How Important Is Cold-chain Refrigeration For Breweries
BTN, organizers of London Beer Competition, talks with Andrew Morgan, founder of "The Bottle Shop" and the UK’s greatest advocate of cold-chain distribution, about cold-chain refrigeration, its need in UK market and its benefits to breweries.
“Cold-chain distribution is like 4k TV,” says Andrew Morgan. “We used to have these huge TVs, and if you were watching football you could tell it was football. Then we got HDTV, and things got a lot better. Now we’ve got 4k and it’s almost three-dimensional; you can see the individual blades of glass.
“I like to compare that to the beer world; we’ve got a lot of 4K beer that we’re only drinking at HD level. It’s nice, but it could be so much better. That’s why cold-chain refrigeration is so important.”
Morgan, who founded The Bottle Shop in Canterbury in 2010, is the UK’s greatest advocate of cold-chain distribution. His company - which began importing beer from Europe and the US in 2016 - crowdfunded a £350,000, fully refrigerated warehouse in London last summer.
It means The Bottle Shop is now able to import beer from as far away as Los Angeles without it ever getting over six degrees centigrade. But why is it so important? Morgan explains:
It’s about hop bitterness and aroma; beer that isn’t properly kept will lose volatile hop flavour and aroma more quickly, he says. “You lose that outrageous hop character,” says Morgan. “It’s amazing to open one of these bottles fresh and someone three or four metres away goes, ‘What’s that?’
“Six months later, it can be still nice but the hop flavour and balance will be gone. The hops have reduced. Cold-chain helps you to preserve that for longer.”
Modern craft beer is different from big-name industrial lagers. It needs more care: “You need to think of beer in terms of normal milk and UHT Milk,” he says. “They’re both milk, but very different products. It’s the same with beer: the big industrial lagers are pasteurized and filtered so the beer has become inert - but the modern beer is not like that.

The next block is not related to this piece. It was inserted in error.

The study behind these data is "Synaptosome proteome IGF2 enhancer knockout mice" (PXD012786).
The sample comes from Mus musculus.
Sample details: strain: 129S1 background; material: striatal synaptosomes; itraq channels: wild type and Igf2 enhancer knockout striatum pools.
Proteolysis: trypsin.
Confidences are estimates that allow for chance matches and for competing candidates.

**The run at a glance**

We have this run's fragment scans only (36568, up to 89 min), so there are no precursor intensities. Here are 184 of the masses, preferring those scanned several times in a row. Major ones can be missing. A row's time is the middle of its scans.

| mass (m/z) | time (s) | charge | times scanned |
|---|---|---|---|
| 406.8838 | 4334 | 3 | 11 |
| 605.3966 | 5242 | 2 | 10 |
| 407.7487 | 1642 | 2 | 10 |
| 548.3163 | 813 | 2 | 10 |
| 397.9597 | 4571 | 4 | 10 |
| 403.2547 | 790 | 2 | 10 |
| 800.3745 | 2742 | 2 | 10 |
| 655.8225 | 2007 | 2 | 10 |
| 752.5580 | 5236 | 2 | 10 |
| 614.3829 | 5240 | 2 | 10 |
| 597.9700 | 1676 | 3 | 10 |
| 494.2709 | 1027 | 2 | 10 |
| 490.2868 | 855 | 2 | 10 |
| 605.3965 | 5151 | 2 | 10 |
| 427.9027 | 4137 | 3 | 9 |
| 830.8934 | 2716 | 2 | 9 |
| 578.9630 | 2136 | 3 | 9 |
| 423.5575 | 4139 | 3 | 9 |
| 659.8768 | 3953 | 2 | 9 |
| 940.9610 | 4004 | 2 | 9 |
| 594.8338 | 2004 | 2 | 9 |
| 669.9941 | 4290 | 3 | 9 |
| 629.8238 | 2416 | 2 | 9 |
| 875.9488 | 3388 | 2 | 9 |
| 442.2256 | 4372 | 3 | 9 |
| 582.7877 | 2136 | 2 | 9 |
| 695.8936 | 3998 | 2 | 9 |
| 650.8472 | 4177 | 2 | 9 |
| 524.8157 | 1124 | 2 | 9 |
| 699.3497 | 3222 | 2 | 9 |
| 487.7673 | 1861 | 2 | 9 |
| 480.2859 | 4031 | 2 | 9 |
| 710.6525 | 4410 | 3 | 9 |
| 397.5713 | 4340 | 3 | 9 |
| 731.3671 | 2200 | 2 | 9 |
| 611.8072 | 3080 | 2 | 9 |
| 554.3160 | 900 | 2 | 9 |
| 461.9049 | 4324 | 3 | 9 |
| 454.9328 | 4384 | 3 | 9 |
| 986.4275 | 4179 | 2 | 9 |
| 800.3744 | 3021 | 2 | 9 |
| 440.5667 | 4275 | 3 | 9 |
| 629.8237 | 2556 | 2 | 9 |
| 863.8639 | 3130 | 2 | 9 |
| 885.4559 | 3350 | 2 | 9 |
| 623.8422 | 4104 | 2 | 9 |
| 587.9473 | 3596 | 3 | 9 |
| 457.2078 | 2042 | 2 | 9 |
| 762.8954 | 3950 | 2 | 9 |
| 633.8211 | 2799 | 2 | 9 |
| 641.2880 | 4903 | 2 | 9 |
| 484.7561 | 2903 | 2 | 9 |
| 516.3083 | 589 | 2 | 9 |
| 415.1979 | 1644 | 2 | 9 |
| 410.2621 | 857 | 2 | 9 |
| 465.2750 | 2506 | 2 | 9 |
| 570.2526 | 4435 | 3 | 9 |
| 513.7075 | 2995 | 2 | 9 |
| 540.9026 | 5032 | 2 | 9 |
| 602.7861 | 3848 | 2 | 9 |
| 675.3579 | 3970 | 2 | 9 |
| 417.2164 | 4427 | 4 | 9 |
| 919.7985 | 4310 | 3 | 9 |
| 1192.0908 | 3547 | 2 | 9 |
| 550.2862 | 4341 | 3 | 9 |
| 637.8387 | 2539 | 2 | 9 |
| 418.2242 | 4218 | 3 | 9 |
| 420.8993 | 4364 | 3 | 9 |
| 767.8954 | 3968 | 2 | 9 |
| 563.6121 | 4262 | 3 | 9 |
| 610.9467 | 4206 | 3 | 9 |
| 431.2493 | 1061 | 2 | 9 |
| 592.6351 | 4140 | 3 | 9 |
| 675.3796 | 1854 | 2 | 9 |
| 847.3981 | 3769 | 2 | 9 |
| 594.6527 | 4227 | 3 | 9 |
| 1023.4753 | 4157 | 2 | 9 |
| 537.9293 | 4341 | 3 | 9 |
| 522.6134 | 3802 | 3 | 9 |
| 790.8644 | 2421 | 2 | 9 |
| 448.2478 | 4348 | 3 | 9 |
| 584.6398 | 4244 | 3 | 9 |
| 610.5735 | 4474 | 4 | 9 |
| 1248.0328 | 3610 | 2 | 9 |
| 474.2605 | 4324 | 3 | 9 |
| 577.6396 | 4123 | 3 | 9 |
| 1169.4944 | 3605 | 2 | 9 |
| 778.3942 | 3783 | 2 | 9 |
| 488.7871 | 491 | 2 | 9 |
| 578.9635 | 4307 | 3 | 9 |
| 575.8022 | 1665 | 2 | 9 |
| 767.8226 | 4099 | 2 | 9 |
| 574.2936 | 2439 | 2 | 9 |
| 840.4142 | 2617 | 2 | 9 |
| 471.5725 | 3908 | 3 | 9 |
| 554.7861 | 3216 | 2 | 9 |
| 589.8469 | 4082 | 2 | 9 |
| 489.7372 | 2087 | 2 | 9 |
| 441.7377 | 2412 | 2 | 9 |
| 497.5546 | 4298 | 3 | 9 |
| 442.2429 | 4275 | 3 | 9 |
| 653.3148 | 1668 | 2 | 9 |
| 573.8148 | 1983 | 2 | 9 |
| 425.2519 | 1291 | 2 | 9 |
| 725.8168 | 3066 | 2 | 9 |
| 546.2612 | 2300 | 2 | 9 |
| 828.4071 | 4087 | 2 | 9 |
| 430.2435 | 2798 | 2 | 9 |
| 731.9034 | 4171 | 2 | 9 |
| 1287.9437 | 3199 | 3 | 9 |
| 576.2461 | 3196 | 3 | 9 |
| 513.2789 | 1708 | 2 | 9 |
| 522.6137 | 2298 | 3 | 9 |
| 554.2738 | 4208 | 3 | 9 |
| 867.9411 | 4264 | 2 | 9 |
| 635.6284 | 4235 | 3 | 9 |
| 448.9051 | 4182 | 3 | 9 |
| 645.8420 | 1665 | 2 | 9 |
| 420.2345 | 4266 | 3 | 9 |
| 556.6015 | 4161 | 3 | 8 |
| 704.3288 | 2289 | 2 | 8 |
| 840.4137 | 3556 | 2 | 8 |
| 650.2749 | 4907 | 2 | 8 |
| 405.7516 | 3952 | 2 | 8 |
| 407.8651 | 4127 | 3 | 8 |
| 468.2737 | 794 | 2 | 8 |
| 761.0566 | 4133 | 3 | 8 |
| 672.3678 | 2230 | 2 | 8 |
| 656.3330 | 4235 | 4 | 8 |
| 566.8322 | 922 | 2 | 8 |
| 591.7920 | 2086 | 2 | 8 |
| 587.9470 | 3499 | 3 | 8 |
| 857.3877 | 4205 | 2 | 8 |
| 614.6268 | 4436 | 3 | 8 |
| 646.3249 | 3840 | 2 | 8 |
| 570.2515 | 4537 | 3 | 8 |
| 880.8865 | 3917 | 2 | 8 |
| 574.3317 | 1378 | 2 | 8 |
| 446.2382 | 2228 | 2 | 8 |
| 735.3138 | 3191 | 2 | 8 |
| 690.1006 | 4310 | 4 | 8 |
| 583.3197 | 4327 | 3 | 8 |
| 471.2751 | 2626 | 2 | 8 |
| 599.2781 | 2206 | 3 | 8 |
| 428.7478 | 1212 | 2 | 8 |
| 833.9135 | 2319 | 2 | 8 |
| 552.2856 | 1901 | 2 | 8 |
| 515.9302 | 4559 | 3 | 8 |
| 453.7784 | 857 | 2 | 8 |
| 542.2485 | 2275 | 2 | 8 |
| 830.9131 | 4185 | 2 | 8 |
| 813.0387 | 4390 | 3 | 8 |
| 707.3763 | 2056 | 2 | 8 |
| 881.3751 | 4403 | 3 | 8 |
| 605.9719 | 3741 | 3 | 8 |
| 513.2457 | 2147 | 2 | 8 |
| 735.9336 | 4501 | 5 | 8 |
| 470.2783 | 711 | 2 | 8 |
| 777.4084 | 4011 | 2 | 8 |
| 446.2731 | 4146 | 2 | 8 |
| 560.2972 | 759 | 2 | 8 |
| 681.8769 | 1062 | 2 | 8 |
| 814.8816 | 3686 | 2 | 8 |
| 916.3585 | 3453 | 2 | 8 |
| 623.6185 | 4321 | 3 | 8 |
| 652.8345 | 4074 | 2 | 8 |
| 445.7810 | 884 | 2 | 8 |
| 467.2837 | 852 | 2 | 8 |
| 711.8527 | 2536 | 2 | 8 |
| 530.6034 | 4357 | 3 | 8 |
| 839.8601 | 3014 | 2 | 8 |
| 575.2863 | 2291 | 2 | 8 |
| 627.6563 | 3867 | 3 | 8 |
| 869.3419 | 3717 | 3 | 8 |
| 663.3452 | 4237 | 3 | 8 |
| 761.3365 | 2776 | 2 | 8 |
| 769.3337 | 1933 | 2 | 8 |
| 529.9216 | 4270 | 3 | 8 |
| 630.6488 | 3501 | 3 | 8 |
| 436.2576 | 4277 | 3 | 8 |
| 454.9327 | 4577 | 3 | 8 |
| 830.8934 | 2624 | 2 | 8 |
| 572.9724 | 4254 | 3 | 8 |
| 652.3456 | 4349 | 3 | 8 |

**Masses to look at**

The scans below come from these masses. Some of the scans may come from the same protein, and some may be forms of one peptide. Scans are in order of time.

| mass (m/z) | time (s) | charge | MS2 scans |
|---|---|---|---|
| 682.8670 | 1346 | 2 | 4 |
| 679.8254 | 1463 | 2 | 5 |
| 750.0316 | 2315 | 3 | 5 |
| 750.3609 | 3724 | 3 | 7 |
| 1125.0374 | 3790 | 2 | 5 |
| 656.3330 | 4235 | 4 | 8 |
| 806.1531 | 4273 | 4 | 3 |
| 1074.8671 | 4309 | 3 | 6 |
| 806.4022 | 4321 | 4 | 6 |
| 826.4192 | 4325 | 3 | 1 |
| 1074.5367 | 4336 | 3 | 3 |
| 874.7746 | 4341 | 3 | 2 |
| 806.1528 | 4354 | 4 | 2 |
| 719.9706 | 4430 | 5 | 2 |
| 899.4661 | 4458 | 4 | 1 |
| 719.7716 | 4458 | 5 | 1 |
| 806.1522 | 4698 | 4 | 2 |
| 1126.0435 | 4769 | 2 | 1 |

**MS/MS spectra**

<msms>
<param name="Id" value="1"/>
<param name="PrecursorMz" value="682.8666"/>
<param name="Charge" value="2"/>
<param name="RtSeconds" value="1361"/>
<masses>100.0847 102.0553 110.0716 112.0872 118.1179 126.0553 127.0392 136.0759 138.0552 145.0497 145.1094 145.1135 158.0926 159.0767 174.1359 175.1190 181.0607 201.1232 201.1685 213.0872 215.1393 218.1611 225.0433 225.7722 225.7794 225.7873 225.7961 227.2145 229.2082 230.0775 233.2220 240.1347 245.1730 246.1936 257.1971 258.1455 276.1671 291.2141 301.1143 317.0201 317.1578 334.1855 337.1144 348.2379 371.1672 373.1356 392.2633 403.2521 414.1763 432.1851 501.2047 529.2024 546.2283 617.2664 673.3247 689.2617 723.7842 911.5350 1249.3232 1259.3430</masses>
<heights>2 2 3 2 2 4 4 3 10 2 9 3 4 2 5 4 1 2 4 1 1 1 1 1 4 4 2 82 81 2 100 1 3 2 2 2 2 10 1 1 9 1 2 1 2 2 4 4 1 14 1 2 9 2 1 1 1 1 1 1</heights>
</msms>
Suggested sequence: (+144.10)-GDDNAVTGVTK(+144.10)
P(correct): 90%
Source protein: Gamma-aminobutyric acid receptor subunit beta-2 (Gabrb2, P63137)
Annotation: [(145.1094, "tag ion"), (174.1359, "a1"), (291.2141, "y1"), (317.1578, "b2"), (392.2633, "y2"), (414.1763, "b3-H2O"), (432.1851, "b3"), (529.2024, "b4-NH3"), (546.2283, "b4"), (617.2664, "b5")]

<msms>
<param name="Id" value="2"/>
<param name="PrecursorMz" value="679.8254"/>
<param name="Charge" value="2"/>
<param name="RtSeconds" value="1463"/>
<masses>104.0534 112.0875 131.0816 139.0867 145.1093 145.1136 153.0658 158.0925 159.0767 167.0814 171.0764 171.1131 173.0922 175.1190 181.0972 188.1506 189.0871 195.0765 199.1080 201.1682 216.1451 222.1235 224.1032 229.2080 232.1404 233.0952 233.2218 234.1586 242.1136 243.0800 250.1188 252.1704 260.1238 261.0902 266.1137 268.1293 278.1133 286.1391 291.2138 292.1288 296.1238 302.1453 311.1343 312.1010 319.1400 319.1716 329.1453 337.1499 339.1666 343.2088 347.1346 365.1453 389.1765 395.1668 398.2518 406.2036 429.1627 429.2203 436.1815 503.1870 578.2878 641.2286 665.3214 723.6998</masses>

“The higher the temperature, the quicker beer gets worse, particularly in the first week after it leaves the brewery. In a warm summer, a six-month sell-by-date can be six weeks for unrefrigerated beer.”
The best American breweries take refrigeration very seriously. “When we first went to the States to talk to breweries about importing their beer, we found that the lack of refrigeration in the UK was a big problem,” he says.
“They’d often had bad experiences with their beer being sent to Europe unrefrigerated, and then - some time afterward - being criticised on social media. They want more control than that.”
Six degrees centigrade is the sweet spot for keeping beer in top shape, he says. “Sierra Nevada did some research a few years ago. What they discovered was: six degrees centigrade is the magic number because anything below six is not really giving you any benefit, but every degree above six there is a proportional rise in the degradation of the beer. Every degree matters.”
Breweries and bars might assume that cold-chain will cost them money, but that may not be the case. It could be good for beer quality, reputation and their bottom line insists Morgan. “We can offer bars better quality beer, but we know that if it's going to cost them more, they probably won’t do it,” he says. “What will win it for us is that they’ll get more out of those kegs. An unrefrigerated keg you might get 80 percent [of the beer] from because the beer will be fobbing - and we can give them 99 percent.
“It’s about cost-saving, efficiency, and quality. That’s what will make people want to go with cold-chain.”
About The Author:
The article is contributed by Will Hawkes. He is a freelance journalist specialising in beer and travel. He is an author of Craft Beer London, a guide to the city's burgeoning beer culture and a regular contributor to a host of publications including The Financial Times, The Guardian, The Washington Post and Beer Advocate.
About London Beer Competition
The London Beer Competition (LBC) is an annual beer competition, organized by Beverage Trade Network, the leading online platform dedicated to connecting the global beverage industry. LBC recognizes and rewards beer brands based on quality, value for money and packaging. Know more about the competition here.